If you want to experience Bavaria without seeing a film that is set in the German state, keep reading! I have some honorable mentions that might surprise you.
So, go ahead, grab a Bavarian Bier (or your favorite beverage) plus some popcorn, and check out these movies filmed in Munich (and Bavaria)!
For many around the world, the first thing that comes to mind when you mention Munich is beer. It’s not too surprising that beer festivals in Munich are a big deal. The region is home to so many wonderful breweries and Bavaria famous for the Reinheitsgebot (a law mandating the purity of beer and its ingredients). Attending a Munich beer festival is a great way to experience some Bavarian traditions; in all reality, they are considered a Volksfest in Germany and less so a beer festival.
Each season of the year has its own style of beer. Each brewery has its own secrets. And, of course, every person has their taste preferences. As a result of all of those things, each of the beer festivals in Munich have its own specialty.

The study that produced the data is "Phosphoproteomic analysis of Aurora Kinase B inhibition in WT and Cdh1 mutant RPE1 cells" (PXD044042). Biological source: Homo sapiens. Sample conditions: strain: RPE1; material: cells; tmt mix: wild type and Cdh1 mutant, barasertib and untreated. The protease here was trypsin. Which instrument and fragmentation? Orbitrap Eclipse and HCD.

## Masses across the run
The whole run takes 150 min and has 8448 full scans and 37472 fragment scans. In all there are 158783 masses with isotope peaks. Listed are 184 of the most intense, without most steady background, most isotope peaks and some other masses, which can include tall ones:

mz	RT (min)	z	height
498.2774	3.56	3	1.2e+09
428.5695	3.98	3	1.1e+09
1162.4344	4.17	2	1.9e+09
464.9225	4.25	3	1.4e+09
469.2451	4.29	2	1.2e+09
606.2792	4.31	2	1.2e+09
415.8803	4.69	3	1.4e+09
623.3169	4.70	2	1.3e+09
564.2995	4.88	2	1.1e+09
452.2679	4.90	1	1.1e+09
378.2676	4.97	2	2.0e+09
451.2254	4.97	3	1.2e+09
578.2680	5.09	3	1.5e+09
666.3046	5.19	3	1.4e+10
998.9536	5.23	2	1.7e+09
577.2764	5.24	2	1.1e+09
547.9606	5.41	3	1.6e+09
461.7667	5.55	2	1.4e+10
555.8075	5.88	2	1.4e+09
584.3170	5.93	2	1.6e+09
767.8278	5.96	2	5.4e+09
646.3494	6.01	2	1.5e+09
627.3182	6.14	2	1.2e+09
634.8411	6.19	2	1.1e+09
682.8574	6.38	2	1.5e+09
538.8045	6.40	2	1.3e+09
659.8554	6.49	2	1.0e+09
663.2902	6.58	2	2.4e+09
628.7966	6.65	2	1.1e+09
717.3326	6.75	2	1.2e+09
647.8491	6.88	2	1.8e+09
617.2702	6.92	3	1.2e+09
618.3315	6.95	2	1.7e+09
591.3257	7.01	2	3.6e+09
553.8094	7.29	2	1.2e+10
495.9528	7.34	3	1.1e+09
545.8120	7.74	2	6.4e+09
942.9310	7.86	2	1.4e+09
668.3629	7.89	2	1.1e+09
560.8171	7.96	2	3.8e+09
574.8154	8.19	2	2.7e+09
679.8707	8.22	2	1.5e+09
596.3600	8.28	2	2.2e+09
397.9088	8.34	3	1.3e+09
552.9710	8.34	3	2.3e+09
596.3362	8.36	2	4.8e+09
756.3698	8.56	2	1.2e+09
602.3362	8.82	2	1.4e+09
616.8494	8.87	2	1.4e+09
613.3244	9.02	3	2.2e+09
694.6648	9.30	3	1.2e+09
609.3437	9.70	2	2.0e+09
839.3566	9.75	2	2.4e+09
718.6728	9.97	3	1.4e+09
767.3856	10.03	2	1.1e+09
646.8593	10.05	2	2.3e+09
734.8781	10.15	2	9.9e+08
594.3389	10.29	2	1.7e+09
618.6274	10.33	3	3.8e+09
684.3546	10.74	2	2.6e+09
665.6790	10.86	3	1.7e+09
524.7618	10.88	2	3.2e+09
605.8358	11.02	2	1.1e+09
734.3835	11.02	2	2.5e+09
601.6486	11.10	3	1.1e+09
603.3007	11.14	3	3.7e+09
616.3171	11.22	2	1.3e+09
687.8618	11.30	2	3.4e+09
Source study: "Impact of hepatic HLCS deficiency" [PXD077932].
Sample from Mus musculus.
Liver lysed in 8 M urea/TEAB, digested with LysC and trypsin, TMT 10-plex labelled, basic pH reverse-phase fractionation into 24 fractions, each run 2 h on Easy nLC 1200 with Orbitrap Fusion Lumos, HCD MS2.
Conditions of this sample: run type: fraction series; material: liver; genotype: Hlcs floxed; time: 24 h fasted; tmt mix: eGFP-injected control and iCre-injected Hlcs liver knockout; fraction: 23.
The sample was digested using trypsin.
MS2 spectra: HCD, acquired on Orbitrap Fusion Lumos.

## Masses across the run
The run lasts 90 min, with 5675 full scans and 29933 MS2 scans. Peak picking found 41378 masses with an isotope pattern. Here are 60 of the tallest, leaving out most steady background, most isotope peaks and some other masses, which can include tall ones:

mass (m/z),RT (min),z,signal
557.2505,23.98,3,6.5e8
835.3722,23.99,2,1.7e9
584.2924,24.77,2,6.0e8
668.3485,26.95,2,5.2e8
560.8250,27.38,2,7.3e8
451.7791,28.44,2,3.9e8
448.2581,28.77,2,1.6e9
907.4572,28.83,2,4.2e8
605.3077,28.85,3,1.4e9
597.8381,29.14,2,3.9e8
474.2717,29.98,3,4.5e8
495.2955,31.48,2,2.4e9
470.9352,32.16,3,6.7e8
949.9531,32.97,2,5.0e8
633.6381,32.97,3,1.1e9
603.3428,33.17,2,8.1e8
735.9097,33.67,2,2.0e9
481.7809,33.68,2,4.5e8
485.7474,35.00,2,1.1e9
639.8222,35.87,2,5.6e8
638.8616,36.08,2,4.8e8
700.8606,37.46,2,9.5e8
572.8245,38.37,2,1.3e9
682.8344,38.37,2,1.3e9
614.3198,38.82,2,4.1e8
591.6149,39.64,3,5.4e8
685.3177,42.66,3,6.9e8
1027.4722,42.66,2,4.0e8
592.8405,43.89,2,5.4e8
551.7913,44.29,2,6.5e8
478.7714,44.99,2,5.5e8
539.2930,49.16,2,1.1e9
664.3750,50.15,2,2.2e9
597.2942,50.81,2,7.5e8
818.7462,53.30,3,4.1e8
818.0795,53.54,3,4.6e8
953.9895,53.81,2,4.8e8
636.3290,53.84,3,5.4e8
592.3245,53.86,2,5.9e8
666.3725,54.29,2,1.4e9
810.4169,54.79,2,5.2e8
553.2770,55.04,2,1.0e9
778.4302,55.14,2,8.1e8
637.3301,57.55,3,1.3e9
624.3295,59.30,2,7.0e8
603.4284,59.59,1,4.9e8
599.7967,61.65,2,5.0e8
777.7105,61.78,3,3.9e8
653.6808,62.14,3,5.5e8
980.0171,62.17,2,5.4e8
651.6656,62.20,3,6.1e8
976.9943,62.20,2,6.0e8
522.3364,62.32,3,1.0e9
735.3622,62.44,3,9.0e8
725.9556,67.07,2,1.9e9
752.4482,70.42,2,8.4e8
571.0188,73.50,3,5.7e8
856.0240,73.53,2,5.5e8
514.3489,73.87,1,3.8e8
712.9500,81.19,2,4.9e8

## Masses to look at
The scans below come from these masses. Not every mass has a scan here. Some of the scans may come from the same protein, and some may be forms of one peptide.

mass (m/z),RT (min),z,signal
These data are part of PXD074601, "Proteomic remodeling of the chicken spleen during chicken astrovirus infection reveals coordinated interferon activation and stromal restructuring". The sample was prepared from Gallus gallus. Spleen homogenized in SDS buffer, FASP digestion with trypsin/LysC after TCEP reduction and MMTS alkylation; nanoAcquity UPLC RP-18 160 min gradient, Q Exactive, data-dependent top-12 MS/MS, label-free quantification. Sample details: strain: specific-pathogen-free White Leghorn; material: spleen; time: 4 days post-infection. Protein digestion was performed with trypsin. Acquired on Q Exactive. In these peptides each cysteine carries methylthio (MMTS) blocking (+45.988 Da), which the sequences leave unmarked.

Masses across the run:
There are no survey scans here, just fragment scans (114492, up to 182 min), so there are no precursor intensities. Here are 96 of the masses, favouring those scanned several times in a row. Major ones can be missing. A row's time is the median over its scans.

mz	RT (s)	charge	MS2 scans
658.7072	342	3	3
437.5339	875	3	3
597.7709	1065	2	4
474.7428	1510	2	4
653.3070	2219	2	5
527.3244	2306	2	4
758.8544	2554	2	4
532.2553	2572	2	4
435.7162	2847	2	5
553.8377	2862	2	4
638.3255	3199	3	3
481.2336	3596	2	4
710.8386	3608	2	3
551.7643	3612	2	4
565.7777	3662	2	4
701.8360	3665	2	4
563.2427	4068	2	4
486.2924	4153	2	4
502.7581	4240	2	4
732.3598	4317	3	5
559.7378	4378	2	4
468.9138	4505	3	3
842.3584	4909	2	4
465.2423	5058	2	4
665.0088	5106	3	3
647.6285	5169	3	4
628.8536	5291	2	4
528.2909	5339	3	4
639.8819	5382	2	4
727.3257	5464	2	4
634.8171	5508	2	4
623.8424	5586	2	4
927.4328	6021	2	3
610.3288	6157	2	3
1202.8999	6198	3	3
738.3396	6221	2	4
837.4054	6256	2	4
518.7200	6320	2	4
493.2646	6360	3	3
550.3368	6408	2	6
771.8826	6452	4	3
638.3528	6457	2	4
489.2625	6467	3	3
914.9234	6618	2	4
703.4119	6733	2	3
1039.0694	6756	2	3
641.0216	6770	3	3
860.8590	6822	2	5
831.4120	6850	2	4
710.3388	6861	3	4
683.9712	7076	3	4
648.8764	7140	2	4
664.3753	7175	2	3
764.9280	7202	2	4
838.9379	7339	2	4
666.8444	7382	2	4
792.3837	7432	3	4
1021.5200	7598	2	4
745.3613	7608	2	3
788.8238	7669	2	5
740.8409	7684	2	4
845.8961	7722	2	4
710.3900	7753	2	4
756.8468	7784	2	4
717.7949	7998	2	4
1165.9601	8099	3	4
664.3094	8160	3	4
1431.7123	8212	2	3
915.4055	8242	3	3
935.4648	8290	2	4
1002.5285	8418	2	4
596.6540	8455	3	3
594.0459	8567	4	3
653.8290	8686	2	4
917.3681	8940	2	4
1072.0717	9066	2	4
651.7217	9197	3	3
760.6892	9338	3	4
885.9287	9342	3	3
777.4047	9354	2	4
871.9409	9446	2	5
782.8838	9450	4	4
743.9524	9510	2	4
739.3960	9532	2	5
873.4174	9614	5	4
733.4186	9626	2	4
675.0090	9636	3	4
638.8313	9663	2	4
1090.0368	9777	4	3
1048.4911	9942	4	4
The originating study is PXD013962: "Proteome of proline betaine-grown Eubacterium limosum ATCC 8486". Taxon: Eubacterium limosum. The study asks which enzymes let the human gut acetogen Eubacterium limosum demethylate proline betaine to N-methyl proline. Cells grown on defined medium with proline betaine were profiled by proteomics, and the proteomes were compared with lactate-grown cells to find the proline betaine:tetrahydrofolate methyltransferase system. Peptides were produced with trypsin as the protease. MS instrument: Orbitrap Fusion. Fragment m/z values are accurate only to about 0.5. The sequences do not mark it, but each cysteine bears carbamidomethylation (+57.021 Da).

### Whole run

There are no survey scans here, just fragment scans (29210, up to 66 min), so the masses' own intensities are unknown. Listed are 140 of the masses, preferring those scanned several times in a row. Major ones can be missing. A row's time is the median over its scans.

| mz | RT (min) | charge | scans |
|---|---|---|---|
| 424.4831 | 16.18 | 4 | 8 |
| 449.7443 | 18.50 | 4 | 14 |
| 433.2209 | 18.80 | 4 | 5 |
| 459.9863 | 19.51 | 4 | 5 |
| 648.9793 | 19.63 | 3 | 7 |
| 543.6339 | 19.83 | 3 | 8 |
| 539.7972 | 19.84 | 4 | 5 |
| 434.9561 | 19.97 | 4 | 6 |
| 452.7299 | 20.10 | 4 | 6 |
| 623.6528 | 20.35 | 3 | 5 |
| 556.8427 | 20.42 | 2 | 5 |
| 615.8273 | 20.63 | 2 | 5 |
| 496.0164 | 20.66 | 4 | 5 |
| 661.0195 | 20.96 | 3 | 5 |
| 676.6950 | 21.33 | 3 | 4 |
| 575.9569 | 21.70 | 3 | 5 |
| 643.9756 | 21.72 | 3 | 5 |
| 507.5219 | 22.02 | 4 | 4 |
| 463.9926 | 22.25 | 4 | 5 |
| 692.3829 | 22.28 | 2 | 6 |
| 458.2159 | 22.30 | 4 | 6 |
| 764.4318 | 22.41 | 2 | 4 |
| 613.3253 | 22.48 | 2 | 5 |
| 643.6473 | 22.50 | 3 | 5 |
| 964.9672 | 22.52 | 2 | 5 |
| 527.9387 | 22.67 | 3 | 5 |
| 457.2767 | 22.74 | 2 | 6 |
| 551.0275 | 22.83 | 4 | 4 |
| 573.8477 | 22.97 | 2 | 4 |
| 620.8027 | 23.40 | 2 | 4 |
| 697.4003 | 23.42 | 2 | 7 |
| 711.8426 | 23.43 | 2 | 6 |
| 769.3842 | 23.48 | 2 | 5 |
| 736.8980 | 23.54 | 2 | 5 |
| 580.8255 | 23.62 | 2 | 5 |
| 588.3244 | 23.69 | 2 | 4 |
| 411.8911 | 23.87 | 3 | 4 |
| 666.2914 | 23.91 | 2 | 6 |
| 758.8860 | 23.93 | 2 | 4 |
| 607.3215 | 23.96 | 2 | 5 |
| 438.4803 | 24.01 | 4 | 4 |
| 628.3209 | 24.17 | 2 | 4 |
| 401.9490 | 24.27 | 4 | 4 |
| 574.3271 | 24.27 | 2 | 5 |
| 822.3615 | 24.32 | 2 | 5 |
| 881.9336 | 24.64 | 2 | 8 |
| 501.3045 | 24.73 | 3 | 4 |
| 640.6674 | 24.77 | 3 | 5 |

It’s also worth noting that Munich beer festivals are family-friendly. Sure, things get a bit…rowdy, shall we say…later in the evening. But daytime hours are usually full of families. It’s not just about the beer. Take my word as someone who doesn’t drink beer.
These two gentlemen, known together as Gloria, may look familiar to you. One is a known primarily as a member of the band Wir sind Helden, with whom he made four studio albums. The other is a well-known television moderator known for his talk shows and humorous gags. In 2013, Mark Tavassol (the musician) and Klaas Heufer-Umlauf (the television moderator) released their debut self-titled album as Gloria.
Regardless of what you might expect, given the backgrounds of the two men, the resulting music is extremely successful. They have made carefully constructed pop music with strong, driving melodies into their trademark.
So let’s get to know the duo better and practice your language skills with their music. This month, let’s learn German with Gloria!
If you are not yet familiar with German filmmaker Fatih Akin, then now is the time. One of my favorite directors, Akin continues to wow filmgoers with films that range from dramas touching on political, societal, and cultural issues, fun comedies, and even a documentary with an international flair.
So this month, practice German with films and get to know Fatih Akin with his movies Gegen die Wand, Crossing The Bridge – The Sound of Istanbul, and Soul Kitchen!